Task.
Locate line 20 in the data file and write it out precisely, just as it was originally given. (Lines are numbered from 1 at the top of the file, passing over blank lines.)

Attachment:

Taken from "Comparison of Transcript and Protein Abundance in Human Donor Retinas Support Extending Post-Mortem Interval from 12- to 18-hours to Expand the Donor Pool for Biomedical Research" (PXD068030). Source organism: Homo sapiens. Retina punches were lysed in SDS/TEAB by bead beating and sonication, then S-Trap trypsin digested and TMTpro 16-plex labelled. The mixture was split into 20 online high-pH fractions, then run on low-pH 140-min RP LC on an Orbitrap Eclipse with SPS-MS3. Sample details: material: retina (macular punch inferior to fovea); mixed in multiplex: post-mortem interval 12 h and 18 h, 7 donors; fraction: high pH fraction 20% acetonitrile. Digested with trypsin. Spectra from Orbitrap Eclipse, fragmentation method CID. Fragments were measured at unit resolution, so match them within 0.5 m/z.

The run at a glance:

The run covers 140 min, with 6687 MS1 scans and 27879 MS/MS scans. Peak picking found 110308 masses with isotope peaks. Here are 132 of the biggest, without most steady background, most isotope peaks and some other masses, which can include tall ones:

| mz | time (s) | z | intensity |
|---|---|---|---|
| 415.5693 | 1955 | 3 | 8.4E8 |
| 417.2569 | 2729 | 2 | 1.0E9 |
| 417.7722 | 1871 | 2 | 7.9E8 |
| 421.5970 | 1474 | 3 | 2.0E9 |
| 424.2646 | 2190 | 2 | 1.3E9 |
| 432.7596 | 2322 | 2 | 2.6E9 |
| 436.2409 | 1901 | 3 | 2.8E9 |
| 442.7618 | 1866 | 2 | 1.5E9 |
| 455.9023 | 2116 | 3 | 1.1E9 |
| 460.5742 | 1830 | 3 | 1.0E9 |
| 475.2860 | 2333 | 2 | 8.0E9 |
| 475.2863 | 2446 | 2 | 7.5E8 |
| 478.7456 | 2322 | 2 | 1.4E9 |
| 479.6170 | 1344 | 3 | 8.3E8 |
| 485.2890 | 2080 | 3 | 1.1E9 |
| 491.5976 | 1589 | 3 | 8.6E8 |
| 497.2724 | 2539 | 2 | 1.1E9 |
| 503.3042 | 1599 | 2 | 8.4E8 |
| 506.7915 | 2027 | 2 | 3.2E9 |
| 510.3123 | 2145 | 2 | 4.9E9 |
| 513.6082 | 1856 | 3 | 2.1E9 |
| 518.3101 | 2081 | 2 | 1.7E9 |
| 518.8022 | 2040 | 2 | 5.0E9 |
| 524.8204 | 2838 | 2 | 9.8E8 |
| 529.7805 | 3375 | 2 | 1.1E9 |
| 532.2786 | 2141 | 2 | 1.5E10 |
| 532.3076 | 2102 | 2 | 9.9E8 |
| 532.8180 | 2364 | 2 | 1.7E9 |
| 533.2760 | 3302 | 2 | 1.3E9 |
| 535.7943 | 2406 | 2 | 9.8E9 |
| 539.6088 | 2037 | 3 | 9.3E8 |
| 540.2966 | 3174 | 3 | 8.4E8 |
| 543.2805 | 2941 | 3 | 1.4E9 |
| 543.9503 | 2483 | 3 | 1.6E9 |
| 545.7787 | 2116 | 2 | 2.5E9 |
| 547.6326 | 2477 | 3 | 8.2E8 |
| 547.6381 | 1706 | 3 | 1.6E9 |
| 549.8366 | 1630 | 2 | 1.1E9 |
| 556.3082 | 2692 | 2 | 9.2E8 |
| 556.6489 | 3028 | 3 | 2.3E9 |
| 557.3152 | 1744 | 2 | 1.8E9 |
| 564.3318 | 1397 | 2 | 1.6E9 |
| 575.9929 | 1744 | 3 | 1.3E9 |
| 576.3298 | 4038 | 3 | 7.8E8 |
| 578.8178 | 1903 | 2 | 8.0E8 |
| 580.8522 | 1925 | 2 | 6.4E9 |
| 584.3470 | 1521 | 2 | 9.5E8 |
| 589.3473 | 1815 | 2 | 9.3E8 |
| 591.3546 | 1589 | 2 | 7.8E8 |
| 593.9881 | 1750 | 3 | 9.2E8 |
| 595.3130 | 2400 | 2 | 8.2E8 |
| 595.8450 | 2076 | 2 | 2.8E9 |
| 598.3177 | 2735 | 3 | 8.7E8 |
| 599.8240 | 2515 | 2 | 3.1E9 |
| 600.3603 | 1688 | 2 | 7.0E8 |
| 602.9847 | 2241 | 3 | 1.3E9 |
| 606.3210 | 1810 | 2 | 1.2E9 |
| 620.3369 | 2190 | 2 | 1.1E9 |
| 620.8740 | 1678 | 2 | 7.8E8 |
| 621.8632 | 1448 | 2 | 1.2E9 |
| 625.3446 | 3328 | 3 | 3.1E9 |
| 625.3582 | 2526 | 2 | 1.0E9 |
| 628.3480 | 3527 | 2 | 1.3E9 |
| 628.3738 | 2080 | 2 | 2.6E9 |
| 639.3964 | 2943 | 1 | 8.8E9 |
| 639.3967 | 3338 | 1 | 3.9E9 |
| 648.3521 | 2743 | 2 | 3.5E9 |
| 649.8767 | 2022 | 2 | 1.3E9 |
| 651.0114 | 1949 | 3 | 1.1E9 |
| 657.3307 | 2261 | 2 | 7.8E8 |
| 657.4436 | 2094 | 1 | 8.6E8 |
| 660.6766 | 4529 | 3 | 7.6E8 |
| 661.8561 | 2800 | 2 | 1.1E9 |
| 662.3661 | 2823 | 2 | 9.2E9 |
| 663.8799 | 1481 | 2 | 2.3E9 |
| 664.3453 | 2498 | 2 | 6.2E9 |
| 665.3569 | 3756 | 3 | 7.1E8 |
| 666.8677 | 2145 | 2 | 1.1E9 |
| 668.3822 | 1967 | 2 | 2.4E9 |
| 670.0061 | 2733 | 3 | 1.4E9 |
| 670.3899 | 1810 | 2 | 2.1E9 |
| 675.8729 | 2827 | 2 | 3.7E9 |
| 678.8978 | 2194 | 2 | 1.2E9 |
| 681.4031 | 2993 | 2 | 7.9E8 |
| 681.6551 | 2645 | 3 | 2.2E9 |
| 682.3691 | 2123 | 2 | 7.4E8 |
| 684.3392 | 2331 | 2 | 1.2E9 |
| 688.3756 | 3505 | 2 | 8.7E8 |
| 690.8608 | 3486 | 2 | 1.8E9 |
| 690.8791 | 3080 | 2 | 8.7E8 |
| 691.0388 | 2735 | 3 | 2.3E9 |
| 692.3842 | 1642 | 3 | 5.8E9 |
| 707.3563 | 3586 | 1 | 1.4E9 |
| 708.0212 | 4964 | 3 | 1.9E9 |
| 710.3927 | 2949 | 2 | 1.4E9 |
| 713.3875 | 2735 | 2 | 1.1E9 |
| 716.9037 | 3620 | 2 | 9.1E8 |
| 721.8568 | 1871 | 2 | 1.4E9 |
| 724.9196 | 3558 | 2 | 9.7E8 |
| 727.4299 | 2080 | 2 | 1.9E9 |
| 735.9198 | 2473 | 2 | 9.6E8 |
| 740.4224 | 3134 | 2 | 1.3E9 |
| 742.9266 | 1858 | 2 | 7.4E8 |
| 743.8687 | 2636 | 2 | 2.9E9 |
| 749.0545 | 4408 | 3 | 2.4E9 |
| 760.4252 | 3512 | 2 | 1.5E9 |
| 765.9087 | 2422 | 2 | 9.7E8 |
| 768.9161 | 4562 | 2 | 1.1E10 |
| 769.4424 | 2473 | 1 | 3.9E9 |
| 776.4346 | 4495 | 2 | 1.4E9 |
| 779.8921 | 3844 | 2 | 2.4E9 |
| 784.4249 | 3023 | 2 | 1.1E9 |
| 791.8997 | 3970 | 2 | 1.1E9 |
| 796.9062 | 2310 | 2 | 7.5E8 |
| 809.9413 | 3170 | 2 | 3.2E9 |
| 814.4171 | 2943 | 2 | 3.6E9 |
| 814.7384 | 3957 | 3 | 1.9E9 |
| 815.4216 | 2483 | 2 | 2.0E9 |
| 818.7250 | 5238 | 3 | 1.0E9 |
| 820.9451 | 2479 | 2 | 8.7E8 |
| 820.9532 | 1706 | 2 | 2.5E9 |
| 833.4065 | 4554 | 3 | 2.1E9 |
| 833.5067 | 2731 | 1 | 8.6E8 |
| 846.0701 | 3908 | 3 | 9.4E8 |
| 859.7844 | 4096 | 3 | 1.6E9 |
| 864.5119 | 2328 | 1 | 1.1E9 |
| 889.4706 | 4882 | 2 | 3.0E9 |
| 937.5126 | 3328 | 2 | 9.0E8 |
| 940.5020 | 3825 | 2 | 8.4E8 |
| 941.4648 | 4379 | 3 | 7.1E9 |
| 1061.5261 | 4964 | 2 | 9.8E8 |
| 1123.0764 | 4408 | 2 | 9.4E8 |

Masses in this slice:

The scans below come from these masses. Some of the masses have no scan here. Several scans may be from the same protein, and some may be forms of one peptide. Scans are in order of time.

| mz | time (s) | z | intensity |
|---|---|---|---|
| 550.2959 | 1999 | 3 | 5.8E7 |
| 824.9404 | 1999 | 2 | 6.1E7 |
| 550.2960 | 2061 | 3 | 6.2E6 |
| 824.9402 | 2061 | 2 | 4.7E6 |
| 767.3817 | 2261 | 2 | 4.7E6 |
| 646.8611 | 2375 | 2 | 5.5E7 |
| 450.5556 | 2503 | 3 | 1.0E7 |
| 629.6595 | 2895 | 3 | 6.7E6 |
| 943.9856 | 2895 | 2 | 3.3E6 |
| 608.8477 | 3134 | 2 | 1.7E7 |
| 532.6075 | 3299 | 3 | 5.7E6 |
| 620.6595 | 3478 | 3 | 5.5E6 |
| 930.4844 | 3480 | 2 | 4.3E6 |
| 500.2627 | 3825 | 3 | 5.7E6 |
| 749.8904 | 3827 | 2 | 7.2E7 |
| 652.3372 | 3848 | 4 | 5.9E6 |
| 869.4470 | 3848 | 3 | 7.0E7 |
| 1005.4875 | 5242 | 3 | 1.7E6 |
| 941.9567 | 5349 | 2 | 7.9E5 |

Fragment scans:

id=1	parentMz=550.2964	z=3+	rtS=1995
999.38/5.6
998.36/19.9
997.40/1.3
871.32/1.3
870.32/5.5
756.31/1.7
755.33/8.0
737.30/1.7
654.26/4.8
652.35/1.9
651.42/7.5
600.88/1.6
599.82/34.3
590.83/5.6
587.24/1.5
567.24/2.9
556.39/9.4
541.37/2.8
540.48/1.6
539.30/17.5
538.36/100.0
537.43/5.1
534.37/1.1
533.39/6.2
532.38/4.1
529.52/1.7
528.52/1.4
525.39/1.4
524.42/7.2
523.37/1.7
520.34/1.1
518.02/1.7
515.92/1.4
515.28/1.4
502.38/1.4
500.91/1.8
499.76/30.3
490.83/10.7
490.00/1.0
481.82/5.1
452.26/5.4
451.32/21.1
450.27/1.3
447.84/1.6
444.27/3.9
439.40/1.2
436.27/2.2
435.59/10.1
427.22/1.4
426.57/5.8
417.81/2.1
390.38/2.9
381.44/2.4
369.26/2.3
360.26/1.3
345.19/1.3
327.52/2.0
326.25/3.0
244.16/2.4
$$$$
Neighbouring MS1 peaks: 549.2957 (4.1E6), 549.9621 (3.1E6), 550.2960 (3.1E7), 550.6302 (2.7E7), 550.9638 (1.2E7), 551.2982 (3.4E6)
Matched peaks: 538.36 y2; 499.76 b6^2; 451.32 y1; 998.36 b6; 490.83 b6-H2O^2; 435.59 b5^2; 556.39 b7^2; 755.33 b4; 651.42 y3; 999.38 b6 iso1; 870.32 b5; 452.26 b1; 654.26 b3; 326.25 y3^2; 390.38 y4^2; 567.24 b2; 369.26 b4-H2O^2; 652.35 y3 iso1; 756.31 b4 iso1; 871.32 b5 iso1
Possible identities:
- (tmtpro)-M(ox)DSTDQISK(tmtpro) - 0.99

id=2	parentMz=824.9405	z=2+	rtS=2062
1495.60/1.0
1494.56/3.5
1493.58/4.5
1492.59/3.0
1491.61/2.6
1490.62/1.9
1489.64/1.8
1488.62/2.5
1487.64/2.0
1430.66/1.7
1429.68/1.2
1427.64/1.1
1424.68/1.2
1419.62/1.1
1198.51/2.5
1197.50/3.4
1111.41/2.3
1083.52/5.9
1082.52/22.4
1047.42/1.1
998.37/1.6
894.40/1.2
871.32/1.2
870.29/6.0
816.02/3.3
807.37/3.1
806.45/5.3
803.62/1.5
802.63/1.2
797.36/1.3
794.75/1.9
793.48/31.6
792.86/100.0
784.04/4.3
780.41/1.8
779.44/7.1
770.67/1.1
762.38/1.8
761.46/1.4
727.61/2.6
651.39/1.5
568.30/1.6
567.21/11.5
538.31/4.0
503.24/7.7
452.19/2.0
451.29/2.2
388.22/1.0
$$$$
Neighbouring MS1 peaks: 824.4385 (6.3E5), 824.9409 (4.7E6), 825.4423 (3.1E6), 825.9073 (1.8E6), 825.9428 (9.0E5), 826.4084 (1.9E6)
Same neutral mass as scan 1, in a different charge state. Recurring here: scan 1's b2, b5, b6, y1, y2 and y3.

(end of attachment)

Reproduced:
| 485.2890 | 2080 | 3 | 1.1E9 |